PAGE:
The FY20 property tax levy based on the approved FY20 Budget is $438,128,694, an increase of $28,318,833 or 6.9% from FY19. For comparison sake, the current national inflation rate is 1.7%. The FY20 Adopted Operating Budget increased by 5.7% over the FY19 Adjusted Budget. The FY19 levy was 5.3% over FY18.

The FY20 residential tax rate will be $5.75 per thousand dollars of value, subject to Department of Revenue approval – a decrease of $0.19 or -3.2% from FY19. The commercial tax rate will be $12.68 – a decrease of $1.03 or -7.5% from FY19. However, before you pop the champagne corks to celebrate the lower tax rate, note that assessed values continue to soar. Total residential property values increased by 9.9%, and total commercial property values increased by 15.6%, so the median tax bills (including the residential exemption) will all be jumping – 8.9% for single-family homes, 7.4% for two-families, 6.0% for three-families, and just the tiniest of increase of 2.8% for condominiums.

I find it interesting and somewhat alarming that at City Council candidate forums some incumbents and challengers continue to celebrate how flush with cash we are and that we should be substantially increasing spending. As the noted letter indicates this also appears to be the sentiment of the major players with endorsing organizations like ABC. There was even one candidate at a forum last night who proposed that the City simply buy up all residential housing in Cambridge and turn it into "social housing". At the signpost up ahead, The Twilight Zone.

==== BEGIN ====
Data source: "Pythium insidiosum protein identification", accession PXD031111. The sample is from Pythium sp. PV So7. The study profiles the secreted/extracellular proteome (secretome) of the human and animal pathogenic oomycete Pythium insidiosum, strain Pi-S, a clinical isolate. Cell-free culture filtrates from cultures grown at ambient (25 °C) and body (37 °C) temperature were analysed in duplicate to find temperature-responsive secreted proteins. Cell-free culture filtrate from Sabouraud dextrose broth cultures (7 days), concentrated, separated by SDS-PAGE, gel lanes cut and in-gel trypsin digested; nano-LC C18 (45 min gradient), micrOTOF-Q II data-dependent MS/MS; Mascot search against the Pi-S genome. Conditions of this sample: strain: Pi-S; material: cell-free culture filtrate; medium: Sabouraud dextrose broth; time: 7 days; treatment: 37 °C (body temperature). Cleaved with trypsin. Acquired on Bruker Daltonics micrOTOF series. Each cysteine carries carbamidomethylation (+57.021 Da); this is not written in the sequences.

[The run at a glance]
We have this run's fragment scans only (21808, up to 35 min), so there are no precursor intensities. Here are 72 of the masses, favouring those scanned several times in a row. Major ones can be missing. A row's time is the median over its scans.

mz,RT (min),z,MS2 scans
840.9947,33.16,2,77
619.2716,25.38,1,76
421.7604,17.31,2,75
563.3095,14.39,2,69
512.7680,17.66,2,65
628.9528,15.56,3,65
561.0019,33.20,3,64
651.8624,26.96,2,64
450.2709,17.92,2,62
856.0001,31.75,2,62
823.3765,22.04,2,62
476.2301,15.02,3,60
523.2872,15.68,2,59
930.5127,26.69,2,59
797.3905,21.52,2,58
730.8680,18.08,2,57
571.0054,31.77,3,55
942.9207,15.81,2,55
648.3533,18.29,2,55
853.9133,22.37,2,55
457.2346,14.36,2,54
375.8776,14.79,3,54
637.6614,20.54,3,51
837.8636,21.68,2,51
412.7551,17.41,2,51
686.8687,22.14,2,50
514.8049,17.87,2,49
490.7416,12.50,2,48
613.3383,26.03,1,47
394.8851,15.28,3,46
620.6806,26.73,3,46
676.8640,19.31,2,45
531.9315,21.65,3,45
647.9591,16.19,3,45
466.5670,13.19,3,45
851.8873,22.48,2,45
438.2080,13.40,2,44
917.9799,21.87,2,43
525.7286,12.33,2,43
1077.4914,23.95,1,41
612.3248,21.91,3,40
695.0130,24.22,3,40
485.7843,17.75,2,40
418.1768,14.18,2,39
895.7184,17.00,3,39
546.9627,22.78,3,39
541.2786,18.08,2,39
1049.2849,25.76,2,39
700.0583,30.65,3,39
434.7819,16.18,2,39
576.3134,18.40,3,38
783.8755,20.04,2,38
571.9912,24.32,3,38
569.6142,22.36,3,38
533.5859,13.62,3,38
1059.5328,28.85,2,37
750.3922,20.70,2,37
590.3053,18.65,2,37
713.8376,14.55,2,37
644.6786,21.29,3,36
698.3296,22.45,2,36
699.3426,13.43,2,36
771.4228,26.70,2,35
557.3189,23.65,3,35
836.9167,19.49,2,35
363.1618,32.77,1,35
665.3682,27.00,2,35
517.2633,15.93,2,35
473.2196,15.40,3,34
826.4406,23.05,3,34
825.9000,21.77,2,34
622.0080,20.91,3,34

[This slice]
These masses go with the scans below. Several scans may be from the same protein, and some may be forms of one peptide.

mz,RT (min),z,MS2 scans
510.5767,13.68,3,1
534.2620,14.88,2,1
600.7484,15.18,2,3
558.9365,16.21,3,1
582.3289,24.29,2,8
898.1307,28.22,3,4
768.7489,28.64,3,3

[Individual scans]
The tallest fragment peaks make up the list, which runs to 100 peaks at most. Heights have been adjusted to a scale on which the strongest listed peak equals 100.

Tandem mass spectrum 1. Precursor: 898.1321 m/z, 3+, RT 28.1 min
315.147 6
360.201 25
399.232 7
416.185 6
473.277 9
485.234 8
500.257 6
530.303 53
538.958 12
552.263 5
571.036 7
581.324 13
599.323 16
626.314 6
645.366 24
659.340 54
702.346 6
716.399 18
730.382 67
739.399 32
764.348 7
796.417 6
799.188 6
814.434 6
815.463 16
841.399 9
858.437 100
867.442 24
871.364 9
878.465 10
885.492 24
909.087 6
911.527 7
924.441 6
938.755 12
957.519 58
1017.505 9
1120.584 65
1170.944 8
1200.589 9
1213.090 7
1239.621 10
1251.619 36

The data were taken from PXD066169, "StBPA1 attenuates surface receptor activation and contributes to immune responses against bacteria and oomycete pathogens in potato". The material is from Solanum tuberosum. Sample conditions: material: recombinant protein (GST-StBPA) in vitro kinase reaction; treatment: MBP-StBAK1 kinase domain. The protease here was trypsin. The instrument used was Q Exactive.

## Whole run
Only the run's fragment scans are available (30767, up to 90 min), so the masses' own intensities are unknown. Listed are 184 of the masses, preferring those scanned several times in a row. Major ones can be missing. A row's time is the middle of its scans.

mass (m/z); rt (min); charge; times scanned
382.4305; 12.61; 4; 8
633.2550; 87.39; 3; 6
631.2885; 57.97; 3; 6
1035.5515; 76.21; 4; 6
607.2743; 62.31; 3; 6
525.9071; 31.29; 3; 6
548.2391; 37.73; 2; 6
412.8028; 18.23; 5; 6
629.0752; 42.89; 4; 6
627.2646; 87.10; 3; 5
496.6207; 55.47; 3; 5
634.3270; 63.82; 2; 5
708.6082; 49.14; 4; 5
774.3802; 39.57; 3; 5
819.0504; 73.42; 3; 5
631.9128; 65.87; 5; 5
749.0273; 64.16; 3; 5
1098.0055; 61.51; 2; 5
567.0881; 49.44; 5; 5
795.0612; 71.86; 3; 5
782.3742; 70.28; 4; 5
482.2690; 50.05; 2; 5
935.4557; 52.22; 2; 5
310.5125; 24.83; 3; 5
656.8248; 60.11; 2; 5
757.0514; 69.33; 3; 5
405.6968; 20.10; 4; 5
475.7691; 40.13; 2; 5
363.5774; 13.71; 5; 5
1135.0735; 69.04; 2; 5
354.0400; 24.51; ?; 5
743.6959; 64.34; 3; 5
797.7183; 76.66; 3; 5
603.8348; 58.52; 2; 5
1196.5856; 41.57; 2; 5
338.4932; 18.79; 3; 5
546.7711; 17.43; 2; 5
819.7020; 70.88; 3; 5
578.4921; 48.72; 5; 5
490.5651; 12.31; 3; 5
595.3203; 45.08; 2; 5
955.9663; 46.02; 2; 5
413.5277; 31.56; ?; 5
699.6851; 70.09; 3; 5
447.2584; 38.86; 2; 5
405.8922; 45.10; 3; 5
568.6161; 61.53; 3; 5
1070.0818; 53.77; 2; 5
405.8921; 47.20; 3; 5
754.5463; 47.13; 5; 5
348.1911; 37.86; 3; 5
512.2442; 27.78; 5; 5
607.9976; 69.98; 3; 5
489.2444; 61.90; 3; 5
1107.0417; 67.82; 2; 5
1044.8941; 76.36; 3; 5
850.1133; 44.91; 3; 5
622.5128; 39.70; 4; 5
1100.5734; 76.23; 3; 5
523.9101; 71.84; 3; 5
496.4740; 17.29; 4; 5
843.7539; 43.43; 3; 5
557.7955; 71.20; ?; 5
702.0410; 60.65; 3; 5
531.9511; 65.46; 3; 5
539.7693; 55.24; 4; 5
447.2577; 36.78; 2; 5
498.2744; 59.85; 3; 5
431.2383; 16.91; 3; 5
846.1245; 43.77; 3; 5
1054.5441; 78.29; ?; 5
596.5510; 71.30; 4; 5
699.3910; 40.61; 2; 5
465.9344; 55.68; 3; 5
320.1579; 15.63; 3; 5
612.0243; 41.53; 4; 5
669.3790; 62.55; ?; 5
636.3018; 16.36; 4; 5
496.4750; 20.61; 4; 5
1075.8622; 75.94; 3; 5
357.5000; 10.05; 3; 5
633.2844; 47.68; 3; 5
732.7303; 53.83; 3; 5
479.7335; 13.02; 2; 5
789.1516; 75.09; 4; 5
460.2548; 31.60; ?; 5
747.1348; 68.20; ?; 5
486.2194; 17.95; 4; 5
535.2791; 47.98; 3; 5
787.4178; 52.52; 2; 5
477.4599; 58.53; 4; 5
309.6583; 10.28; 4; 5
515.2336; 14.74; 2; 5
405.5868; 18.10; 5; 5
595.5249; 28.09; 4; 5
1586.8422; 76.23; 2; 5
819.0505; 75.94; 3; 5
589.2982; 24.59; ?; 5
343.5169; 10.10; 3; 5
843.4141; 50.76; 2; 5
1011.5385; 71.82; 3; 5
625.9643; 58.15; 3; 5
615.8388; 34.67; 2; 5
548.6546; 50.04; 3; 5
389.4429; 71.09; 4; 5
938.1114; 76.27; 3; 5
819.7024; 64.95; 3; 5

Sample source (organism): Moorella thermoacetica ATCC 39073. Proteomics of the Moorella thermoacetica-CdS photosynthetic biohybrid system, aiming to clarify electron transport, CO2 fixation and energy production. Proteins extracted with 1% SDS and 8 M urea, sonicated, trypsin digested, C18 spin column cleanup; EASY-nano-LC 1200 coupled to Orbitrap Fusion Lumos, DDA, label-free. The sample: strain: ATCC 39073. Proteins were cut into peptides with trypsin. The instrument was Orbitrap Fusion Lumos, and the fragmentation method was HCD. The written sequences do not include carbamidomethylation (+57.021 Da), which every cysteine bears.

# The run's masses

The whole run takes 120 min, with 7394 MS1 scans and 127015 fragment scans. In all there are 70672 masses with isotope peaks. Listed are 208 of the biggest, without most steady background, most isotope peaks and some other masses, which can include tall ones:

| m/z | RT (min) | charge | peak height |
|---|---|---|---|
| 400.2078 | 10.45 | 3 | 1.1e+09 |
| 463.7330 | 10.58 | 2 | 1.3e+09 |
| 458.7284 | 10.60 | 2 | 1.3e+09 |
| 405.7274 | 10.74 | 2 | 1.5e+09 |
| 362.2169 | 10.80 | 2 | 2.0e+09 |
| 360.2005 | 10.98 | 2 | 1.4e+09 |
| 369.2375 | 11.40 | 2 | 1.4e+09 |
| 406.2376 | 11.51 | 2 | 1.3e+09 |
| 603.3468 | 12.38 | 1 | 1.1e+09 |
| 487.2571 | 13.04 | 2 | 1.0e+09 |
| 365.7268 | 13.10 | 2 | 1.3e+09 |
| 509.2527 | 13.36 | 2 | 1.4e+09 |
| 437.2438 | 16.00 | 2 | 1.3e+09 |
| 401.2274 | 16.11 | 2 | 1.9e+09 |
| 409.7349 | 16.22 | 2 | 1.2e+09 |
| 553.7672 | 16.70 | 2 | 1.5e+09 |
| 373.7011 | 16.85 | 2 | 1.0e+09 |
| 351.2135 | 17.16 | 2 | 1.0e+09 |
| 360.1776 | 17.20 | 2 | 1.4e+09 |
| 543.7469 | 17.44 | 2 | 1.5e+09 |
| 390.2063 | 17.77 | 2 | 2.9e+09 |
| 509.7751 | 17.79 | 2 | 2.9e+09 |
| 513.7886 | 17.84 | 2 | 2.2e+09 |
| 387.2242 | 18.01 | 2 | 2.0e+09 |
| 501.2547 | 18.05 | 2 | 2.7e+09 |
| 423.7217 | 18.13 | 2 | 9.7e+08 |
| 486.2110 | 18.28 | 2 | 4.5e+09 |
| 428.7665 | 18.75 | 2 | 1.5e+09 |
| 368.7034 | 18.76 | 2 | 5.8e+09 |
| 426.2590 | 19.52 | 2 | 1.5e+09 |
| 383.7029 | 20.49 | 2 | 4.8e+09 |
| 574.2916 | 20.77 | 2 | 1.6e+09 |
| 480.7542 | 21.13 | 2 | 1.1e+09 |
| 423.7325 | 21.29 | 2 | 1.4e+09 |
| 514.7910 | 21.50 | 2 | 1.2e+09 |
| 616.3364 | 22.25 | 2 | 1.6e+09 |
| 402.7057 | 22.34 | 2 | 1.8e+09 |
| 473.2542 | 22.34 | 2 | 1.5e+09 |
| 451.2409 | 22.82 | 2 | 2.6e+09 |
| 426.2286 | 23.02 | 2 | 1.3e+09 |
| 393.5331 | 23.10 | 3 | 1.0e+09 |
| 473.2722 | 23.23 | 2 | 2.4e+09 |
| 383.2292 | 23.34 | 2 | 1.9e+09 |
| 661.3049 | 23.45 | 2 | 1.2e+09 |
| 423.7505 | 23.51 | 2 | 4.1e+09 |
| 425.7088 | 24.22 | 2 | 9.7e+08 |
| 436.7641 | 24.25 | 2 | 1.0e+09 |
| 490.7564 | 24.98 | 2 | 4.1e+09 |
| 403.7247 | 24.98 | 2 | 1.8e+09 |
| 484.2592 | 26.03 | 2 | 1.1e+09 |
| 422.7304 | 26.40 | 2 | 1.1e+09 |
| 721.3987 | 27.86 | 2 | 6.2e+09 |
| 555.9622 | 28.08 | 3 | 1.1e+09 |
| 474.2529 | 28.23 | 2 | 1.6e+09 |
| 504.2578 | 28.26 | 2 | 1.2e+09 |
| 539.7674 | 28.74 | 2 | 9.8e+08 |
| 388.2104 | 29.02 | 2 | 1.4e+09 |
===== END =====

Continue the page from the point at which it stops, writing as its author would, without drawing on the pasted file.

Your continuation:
Charter Right #6. That the City Manager be and hereby is requested to work with the appropriate City departments to determine whether it would be possible to allow a permitted area for serving alcoholic beverages on Danehy Park property during special community-wide events.

As I said when this was introduced – great idea, and consistent with policies that the DCR has adopted for some of its parks.


Unfinished Business #12. A Zoning Petition has been received from Alexandria Real Estate Equities, Inc. et al proposing a Grand Junction Pathway Overlay District [Ordination Comes on or after Oct 7, 2019]